7) So you my think I'm going to be as iconoclastic and out-of-step with popular opinion as I was with Face to Face- but I do like this album far more than Face to Face. There are more real highs, and the lows aren't as low.
    8) The album is very cohesive, but it could easily be tinkered with - so many of the other tracks of the era or thereabouts would fit just as well.
    10) As ever, I'm looking forward to having my ears opened more to the tracks I've paid less attention to, and gaining new appreciation of it all.
    11) It is of course absolutely ludricrous it didn't chart. It's all part of the greater Mystery of why their albums sold so poorly. I think of my dad as a huge Kinks fan because he knew and loved all their hit singles, but he didn't have any of their albums, or even show any sign of knowing that their albums existed.
  5. All Down The Line

    All Down The Line Senior Member

    Hey Steve you liked visiting Rocking Horse too!
    mark winstanley likes this.
  6. Wondergirl

    Wondergirl Forum Resident

    Massachusetts, USA
    The Kinks are the Village Green Preservation Society

    This year this album has become a my top 2, I'd say (battling it out with Bowie's Ziggy Stardust). Ever since taking my Kinks deep dive late last year, I kept reading that VGPS was this must hear album and it was only this year that I sat down and listened to it. So it's still new-ish to my ears and, boy, does it make an impression. I knew many of the songs, of course, like Picture Book and VGPS. And when I heard Phenomenal Cat, I was transported back to my childhood and remember listening to it at my friend's house. that song stood out as it was so odd...and something a child may stop and listen to (though it's my least favorite on the album). Side 1 is perfection! And I have a different favorite every time I listen to VGPS.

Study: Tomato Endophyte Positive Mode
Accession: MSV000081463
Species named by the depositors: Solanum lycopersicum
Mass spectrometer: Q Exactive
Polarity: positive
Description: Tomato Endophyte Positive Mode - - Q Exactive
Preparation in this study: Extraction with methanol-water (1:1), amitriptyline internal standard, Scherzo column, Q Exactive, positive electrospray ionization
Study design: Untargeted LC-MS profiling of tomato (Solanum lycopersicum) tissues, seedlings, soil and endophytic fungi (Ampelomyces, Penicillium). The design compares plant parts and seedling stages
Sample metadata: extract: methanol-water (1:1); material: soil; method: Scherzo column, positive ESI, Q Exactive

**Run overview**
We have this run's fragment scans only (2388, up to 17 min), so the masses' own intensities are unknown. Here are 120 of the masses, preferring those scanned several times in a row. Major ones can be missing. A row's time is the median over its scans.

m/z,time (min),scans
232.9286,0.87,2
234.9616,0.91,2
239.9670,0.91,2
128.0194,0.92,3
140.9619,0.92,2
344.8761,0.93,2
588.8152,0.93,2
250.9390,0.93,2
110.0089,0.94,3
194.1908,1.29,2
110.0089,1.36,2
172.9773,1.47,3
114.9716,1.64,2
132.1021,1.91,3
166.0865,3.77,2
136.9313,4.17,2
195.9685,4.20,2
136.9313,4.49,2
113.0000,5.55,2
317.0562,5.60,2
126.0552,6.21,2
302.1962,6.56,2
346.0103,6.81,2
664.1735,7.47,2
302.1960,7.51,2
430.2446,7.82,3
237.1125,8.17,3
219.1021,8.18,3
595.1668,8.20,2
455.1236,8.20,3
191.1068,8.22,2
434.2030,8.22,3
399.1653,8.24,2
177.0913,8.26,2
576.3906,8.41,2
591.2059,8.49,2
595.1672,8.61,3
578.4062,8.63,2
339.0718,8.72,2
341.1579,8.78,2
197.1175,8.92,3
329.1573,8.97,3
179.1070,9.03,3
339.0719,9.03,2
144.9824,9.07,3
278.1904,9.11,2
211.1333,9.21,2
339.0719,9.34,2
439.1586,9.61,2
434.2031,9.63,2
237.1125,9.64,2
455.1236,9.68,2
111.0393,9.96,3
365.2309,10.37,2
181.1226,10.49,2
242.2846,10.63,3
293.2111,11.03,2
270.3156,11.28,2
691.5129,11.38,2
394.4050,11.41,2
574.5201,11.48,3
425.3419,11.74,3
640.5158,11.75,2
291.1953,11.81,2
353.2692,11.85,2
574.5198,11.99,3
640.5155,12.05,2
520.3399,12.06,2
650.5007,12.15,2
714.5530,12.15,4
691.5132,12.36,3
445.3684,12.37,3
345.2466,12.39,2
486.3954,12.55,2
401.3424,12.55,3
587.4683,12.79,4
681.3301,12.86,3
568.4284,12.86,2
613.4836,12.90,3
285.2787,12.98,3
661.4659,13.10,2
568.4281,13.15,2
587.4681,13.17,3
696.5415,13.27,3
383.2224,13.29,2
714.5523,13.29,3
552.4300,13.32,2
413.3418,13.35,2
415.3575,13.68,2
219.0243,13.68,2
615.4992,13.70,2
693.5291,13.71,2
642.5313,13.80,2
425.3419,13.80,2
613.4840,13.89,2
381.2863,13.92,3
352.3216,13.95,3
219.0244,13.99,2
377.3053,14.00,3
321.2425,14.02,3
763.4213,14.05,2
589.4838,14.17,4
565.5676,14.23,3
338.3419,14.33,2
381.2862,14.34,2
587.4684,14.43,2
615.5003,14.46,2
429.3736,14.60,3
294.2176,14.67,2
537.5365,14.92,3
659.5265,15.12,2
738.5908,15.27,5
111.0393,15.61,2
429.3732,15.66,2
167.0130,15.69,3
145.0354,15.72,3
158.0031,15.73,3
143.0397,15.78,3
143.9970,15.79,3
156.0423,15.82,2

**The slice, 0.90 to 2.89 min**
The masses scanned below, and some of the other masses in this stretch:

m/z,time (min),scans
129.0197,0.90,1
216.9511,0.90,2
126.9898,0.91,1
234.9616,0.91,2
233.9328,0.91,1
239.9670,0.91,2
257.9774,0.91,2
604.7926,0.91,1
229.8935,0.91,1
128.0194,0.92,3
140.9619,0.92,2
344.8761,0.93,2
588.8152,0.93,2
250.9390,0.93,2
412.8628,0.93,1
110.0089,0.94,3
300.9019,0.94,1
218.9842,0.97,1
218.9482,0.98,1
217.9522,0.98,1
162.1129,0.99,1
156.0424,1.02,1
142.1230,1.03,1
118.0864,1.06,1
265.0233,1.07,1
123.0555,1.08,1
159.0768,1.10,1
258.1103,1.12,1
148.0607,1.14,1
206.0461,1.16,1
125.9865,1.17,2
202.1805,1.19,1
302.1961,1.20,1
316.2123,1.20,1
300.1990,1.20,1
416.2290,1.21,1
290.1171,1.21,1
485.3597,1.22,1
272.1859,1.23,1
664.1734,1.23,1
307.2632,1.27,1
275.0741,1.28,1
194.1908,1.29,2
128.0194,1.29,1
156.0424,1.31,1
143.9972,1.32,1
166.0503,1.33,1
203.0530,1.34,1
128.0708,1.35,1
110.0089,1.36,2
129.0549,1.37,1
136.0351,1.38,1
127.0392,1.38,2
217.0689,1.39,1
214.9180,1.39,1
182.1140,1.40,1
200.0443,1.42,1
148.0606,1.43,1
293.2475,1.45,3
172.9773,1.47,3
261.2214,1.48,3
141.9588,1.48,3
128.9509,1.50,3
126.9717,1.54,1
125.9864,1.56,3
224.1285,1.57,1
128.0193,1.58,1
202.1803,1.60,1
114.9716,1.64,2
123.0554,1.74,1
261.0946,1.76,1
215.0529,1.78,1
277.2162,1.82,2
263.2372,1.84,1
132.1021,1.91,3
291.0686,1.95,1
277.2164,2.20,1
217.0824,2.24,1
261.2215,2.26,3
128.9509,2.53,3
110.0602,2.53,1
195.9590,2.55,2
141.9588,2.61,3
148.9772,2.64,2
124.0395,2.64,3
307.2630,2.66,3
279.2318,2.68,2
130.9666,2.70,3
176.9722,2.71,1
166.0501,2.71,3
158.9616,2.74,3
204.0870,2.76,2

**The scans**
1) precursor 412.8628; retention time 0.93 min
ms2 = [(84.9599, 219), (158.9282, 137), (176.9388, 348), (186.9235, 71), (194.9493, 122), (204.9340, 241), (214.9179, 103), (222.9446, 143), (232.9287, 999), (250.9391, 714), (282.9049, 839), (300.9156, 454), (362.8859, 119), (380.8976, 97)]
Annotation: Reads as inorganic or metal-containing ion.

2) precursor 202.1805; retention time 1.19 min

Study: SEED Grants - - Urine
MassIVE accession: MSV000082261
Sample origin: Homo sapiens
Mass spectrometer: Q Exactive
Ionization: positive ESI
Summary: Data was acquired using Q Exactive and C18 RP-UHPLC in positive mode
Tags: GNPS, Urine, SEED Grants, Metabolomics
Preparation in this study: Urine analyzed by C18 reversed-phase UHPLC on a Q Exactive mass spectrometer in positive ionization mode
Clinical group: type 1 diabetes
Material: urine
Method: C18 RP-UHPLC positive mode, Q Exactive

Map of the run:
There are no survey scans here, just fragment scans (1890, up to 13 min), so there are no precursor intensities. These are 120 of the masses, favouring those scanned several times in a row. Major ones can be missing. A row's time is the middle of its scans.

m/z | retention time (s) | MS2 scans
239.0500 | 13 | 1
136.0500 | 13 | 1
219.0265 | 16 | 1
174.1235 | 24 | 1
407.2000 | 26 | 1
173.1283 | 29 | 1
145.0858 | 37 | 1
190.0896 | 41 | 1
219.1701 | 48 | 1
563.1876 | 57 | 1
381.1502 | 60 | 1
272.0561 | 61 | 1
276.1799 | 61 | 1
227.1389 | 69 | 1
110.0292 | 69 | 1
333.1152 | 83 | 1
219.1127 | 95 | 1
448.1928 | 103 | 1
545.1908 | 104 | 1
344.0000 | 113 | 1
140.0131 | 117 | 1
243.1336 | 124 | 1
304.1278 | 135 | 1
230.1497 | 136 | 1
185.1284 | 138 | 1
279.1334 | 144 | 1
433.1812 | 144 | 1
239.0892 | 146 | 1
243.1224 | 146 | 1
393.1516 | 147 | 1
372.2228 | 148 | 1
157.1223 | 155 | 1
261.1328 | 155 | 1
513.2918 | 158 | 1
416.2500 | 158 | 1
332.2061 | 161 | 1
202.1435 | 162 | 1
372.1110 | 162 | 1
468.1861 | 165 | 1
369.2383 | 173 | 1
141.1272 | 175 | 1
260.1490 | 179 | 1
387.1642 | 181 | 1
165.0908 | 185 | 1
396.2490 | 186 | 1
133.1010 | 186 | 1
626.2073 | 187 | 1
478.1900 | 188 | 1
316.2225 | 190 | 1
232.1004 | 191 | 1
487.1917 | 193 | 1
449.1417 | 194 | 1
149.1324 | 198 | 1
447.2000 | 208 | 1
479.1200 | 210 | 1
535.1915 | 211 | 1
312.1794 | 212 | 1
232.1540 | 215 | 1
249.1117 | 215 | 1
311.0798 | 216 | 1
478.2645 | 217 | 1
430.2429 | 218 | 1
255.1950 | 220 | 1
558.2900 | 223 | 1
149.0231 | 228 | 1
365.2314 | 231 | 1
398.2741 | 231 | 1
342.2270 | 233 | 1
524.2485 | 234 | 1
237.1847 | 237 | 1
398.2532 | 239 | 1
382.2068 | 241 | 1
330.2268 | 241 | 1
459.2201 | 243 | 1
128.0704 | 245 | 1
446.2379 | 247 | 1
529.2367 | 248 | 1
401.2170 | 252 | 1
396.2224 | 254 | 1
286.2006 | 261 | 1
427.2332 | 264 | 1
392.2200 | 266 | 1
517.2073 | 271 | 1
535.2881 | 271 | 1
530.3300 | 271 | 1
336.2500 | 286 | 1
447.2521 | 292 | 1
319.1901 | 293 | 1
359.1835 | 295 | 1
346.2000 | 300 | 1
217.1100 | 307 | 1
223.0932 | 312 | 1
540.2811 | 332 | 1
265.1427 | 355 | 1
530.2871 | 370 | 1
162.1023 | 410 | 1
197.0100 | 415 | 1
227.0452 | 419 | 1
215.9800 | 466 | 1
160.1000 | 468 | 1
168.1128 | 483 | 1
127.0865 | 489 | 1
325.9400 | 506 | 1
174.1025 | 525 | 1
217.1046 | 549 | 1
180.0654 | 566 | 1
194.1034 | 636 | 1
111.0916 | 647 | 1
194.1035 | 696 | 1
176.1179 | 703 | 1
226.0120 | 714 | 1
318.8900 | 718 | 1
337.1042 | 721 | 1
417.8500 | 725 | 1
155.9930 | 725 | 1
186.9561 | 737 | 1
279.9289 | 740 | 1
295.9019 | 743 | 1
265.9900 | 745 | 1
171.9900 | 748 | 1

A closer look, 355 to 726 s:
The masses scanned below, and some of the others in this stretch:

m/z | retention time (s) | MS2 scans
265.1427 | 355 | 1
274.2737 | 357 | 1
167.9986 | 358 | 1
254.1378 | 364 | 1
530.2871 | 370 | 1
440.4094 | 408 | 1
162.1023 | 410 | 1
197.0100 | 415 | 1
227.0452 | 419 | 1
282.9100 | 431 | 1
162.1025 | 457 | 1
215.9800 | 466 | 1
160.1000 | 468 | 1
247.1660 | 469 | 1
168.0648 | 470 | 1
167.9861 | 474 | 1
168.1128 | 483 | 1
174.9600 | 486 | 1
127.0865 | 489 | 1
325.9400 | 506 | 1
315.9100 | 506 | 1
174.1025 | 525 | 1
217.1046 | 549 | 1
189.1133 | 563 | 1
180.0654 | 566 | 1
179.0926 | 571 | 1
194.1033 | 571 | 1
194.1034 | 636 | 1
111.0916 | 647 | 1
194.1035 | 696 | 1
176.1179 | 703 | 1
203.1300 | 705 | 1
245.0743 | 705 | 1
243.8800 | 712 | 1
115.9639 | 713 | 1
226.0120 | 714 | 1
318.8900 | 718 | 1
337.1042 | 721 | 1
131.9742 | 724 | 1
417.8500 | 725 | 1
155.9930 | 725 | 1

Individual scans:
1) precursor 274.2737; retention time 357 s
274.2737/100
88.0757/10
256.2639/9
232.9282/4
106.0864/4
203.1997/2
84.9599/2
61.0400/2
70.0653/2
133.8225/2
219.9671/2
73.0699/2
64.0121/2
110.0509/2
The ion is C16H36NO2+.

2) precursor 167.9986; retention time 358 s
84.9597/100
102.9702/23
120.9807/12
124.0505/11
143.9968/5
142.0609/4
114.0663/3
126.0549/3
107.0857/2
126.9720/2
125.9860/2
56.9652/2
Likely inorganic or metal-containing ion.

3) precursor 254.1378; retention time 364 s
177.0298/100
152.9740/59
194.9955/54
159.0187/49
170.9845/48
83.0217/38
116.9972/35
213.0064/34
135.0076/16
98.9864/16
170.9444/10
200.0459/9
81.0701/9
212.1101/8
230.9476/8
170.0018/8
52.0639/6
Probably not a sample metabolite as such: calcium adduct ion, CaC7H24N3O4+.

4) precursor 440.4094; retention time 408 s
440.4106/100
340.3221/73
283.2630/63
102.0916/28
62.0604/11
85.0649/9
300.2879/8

And I like the album cover. As we've touched upon, the Kinks don't have the greatest album covers, generally, so the simplicity of the cover is ok with me. I remember reading that they were called on some random day to meet in the park (was it Hampstead Heath? can't find the info) for the album photo session. Everyone just showed up in the clothes they happened to be in. No makeup, no hairdressers. Just the Kinks in all their natural glory. Love it. Very different than Sgt Pepper's album cover, in comparison. I, for one, don't need bells and whistles. Let the music speak for itself.

    I'm still trying assimilate the album into my brain and looking at it in the coming days will help a lot.